Gender-stereotyped Attitudes and Behavior in Kindergarten Students

By Margit Kanka, Petra Wagner, Barbara Schober and Christiane Spiel.

Published by The Learner Collection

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Article: Print $US10.00
Article: Electronic $US5.00

From the first day of life, children are exposed to gender-stereotyped environment (e.g. Golombok & Fivush, 1994). Despite some slight differences, there is a common idea about what is typically “male” or “female” across cultures and children are raised upon those beliefs (Wiliams & Best, 1990). By the age of three, children recognize their own sex (Kohlberg, 1966) and which behavior patterns are “appropriate” for being a boy or a girl. Compared to former studies, it is the intention of this study to add knowledge on gender-stereotypism in children by (1) focusing on gender-stereotyped attitudes and gender-stereotyped behavior patterns, by (2) studying kindergarten children, and taking into account the perspectives from children and parents. For data collection in children a new test instrument–which children would experience as an exciting game–was developed whereas parents’ data were collected by questionnaires. In the present study, 89 kindergarten students (46 girls and 43 boys), aged 2;10 through 6;05 years, and 67 parents participated. Results showed a trend in higher gender-stereotyped attitudes in boys than in girls. While responses concerning gender-stereotyped behavior were nearly identical for boys and their parents, girl’s responses were less stereotyped than those of their parents. Thus, boys are still showing more gender-stereotyped attitudes and behavior than girls whereas girls are already open-minded about different sex roles and more modern–non-traditional–views. With regards to the results of the present study, sex roles, traditional and progressive perspectives, should not only be part of the kindergarten curriculum but also part of parental education. Parents and kindergarten teachers hence would not only need more “hands-on material” (like games) but also the awareness that there are differences in boys and girls and how to perfectly handle them without treating their children in a gender-stereotypical way.

Keywords: Sex Roles, Gender-stereotypy, Attitudes, Behavior, Gender Differences, Preschool Age, Kindergarten Students

The International Journal of Learning, Volume 18, Issue 2, pp.291-304. Article: Print (Spiral Bound). Article: Electronic (PDF File; 1.016MB).

Margit Kanka

PhD Student, Department of Economic Psychology, Educational Psychology, and Evaluation, Faculty of Psychology, University of Vienna, Vienna, Austria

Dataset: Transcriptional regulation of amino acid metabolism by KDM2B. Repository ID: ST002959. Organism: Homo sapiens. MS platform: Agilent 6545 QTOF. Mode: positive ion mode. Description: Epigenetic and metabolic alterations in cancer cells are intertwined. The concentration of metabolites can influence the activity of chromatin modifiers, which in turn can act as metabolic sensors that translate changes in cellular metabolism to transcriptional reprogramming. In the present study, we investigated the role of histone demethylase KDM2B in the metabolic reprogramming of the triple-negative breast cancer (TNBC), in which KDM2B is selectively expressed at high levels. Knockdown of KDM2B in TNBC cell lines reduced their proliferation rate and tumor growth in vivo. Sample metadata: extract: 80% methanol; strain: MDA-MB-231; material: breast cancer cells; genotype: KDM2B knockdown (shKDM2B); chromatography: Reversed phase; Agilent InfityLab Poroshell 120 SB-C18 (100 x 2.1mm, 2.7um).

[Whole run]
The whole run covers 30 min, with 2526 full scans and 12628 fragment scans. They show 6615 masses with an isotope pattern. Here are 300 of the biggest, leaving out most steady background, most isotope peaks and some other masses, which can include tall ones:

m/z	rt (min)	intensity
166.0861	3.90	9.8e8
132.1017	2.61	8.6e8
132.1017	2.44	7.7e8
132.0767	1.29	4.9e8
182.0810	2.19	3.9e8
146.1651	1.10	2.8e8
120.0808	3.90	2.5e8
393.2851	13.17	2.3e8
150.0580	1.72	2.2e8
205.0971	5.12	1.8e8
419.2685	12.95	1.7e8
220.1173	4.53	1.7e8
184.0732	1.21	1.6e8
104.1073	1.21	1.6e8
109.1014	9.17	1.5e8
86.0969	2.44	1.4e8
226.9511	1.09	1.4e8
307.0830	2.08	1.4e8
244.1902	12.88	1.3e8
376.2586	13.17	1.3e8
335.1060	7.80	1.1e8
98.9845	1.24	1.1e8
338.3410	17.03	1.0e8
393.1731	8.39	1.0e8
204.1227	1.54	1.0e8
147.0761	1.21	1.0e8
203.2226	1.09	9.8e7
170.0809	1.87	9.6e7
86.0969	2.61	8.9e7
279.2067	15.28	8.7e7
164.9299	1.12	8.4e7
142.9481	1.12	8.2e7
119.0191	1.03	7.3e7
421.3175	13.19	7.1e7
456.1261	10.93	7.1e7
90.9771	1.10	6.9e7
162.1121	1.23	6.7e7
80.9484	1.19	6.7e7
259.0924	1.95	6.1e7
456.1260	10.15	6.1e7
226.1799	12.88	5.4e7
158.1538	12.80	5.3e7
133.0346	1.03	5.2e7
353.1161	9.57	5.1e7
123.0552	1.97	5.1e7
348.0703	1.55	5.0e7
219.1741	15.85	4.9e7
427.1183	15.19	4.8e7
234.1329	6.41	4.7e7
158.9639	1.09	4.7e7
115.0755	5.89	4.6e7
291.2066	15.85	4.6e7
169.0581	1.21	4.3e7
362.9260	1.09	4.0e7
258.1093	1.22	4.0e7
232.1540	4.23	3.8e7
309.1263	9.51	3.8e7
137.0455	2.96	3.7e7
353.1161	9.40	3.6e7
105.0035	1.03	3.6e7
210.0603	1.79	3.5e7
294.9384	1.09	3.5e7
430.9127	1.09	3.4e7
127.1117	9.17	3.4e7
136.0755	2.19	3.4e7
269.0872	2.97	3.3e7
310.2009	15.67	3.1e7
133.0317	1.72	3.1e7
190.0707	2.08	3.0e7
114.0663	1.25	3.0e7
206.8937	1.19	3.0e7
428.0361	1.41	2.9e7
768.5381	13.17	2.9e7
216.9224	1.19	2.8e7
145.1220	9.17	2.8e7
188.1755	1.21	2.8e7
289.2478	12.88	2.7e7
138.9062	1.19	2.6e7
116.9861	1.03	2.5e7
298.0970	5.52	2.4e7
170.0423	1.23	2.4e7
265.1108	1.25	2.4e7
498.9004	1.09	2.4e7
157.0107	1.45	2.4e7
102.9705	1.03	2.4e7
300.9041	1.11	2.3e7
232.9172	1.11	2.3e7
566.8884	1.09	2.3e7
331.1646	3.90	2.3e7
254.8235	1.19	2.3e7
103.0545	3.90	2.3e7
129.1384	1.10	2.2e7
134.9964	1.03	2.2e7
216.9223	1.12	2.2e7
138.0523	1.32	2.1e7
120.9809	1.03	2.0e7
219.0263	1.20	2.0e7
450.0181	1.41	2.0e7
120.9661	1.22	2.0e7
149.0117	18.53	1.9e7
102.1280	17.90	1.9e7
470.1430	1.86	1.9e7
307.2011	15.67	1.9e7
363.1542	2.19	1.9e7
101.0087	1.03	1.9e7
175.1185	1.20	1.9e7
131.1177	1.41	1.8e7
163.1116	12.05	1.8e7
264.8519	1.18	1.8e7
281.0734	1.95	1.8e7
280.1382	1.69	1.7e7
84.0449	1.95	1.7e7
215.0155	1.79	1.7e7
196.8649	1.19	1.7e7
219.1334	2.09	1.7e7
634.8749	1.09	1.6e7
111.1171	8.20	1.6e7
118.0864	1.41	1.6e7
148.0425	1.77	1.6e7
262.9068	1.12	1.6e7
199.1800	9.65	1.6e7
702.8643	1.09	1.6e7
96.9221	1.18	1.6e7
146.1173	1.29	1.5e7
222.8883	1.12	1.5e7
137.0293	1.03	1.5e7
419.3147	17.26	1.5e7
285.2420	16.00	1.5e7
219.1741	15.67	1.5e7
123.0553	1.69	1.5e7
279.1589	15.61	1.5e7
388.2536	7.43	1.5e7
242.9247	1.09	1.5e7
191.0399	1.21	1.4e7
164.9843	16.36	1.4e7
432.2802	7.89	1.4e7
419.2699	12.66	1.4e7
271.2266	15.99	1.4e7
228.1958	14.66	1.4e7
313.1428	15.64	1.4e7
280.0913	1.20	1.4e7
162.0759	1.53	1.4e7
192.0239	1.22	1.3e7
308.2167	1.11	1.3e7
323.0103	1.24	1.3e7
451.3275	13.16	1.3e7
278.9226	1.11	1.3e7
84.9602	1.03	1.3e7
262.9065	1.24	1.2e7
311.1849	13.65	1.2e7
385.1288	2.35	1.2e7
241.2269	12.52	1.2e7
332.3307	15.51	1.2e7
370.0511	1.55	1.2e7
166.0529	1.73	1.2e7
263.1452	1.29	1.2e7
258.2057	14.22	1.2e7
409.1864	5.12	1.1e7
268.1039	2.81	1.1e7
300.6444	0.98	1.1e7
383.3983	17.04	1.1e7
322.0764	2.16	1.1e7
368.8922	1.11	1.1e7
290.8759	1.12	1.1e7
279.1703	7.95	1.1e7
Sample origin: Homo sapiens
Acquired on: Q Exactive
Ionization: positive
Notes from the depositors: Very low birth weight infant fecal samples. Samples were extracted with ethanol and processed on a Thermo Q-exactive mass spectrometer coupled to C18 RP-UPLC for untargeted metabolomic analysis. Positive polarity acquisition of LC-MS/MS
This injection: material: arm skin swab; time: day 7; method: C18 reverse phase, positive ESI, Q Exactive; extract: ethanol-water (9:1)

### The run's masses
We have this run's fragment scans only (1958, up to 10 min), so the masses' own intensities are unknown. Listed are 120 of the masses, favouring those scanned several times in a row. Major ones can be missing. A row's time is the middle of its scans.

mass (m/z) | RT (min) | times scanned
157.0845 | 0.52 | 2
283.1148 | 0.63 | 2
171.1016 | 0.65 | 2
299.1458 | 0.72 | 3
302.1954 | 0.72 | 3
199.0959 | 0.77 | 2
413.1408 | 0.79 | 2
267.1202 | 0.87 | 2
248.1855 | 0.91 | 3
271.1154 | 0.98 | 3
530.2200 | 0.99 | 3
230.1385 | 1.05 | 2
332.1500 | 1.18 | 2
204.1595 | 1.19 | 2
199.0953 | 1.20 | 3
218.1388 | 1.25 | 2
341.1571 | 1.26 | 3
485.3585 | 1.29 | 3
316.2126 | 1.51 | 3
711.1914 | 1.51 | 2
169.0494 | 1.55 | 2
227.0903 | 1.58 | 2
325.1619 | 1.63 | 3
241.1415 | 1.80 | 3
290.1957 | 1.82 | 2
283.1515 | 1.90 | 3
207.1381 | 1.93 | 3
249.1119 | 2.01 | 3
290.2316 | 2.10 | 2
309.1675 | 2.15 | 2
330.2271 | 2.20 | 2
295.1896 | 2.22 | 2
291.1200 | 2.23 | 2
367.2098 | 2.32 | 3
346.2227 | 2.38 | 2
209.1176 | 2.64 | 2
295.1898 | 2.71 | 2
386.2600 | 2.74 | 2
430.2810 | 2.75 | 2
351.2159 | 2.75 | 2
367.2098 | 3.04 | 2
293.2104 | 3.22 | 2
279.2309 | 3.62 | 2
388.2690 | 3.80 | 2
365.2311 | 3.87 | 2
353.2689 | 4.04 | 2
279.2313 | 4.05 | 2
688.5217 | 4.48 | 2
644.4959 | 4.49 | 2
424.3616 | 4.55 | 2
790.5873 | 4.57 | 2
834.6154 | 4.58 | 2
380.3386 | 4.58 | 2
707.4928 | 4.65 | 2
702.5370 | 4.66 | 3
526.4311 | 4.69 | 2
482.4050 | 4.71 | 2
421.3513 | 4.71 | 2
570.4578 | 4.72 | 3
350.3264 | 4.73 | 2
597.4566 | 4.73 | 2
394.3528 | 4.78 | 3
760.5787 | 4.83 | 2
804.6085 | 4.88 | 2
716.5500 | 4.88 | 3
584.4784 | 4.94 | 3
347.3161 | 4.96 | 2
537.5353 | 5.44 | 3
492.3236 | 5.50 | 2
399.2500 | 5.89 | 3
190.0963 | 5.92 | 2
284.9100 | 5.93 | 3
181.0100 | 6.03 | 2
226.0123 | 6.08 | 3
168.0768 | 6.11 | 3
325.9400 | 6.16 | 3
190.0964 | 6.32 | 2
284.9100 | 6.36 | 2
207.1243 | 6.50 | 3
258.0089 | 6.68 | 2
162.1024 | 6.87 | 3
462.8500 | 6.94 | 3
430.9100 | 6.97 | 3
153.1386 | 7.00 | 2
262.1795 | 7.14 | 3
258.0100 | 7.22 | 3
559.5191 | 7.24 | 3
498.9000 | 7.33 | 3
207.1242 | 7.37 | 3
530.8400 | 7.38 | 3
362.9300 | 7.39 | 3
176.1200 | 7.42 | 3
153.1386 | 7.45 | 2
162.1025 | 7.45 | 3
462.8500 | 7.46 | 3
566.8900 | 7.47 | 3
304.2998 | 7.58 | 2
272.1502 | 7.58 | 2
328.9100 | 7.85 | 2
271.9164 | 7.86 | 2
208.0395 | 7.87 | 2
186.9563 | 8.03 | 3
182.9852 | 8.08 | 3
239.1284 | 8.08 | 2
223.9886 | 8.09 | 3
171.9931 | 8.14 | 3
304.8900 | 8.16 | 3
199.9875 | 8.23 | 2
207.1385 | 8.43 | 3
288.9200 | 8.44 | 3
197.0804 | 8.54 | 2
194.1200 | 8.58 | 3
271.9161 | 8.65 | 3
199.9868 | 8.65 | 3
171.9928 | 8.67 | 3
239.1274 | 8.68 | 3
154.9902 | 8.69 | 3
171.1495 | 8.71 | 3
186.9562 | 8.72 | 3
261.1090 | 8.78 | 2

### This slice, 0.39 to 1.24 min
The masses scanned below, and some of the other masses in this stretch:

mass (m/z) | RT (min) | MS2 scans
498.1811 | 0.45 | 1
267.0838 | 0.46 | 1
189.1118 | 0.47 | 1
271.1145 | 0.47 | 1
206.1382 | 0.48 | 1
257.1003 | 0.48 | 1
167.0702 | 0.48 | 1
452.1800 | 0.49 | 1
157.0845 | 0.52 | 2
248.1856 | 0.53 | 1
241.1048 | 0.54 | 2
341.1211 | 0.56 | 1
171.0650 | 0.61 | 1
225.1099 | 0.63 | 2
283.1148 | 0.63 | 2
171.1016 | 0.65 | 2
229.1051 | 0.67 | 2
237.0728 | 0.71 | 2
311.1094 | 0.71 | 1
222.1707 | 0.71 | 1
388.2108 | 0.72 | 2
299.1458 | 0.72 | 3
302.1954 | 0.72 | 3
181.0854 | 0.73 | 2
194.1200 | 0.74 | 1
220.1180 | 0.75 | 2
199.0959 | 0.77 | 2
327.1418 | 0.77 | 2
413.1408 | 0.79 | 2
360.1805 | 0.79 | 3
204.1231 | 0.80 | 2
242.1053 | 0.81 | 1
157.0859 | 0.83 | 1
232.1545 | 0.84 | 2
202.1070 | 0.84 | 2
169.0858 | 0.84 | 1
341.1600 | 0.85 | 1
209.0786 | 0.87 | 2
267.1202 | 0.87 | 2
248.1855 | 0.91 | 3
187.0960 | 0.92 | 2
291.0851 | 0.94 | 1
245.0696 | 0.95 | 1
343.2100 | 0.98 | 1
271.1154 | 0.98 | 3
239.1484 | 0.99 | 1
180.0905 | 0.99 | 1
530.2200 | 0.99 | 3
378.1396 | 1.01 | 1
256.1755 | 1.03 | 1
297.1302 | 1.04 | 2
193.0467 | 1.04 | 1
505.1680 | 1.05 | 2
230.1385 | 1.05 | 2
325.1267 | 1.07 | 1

Margit Kanka is Psychologist and PhD-candidate at University of Vienna, Faculty of Psychology. As an HR Development Specialist with a main focus on Diversity Management, Margit Kanka founds great interest in how gender-stereotyped attitudes as well as gender-stereotyped behavior are developed in early childhood.

Petra Wagner

Professor of Psychology, School of Applied Health and Social Sciences, Faculty of Psychology, Upper Austria University of Applied Sciences, Linz, Linz, Austria

Petra Wagner is Professor for Psychology at Upper Austria University of Applied Sciences, School of Applied Health and Social Sciences with a broad experience in psychological research as well as teaching. She made her PhD at the University of Vienna. In 2009 she achieved her postdoctoral lecture qualification at the University of Vienna. Her research focuses on self-regulation, scholastic stress factors, time management, gender differences in educational contexts, and evaluation. She has published many articles with educational and evaluative topics.

Barbara Schober

Professor of Economic Psychology, Educational Psychology and Evaluation, Department of Economic Psychology, Educational Psychology and Evaluation, University of Vienna, Vienna, Austria

Barbara Schober studied Psychology at the University of Bamberg (Germany). After her PhD at the University (LMU) of Munich, she came to Vienna in 2001. In 2007 she achieved her postdoctoral lecture qualification at the University of Vienna. Presently she holds the position of an extraordinary professor at the University of Vienna, Faculty of Psychology. Her research focuses on learning motivation, self-regulation, teacher training, development and evaluation of intervention programs, gender differences in educational contexts and is published in various international journal articles.

Christiane Spiel

Professor of Educational Psychology and Evaluation; Department Head, Department of Educational Psychology and Evaluation, University of Vienna, Vienna, Austria

Christiane Spiel studied Mathematics, History and Psychology at the University of Vienna. After several professional stations she presently is full Professor for Educational Psychology and Evaluation and head of the Department of Economic Psychology, Educational Psychology and Evaluation at the University of Vienna. She is an expert in the fields of evaluation and educational psychology and her present research interests focus on lifelong learning, violence prevention, social relations in multicultural school contexts, gender stereotypes, and evaluation. She’s author of numerous journal articles dealing with educational and evaluative topics.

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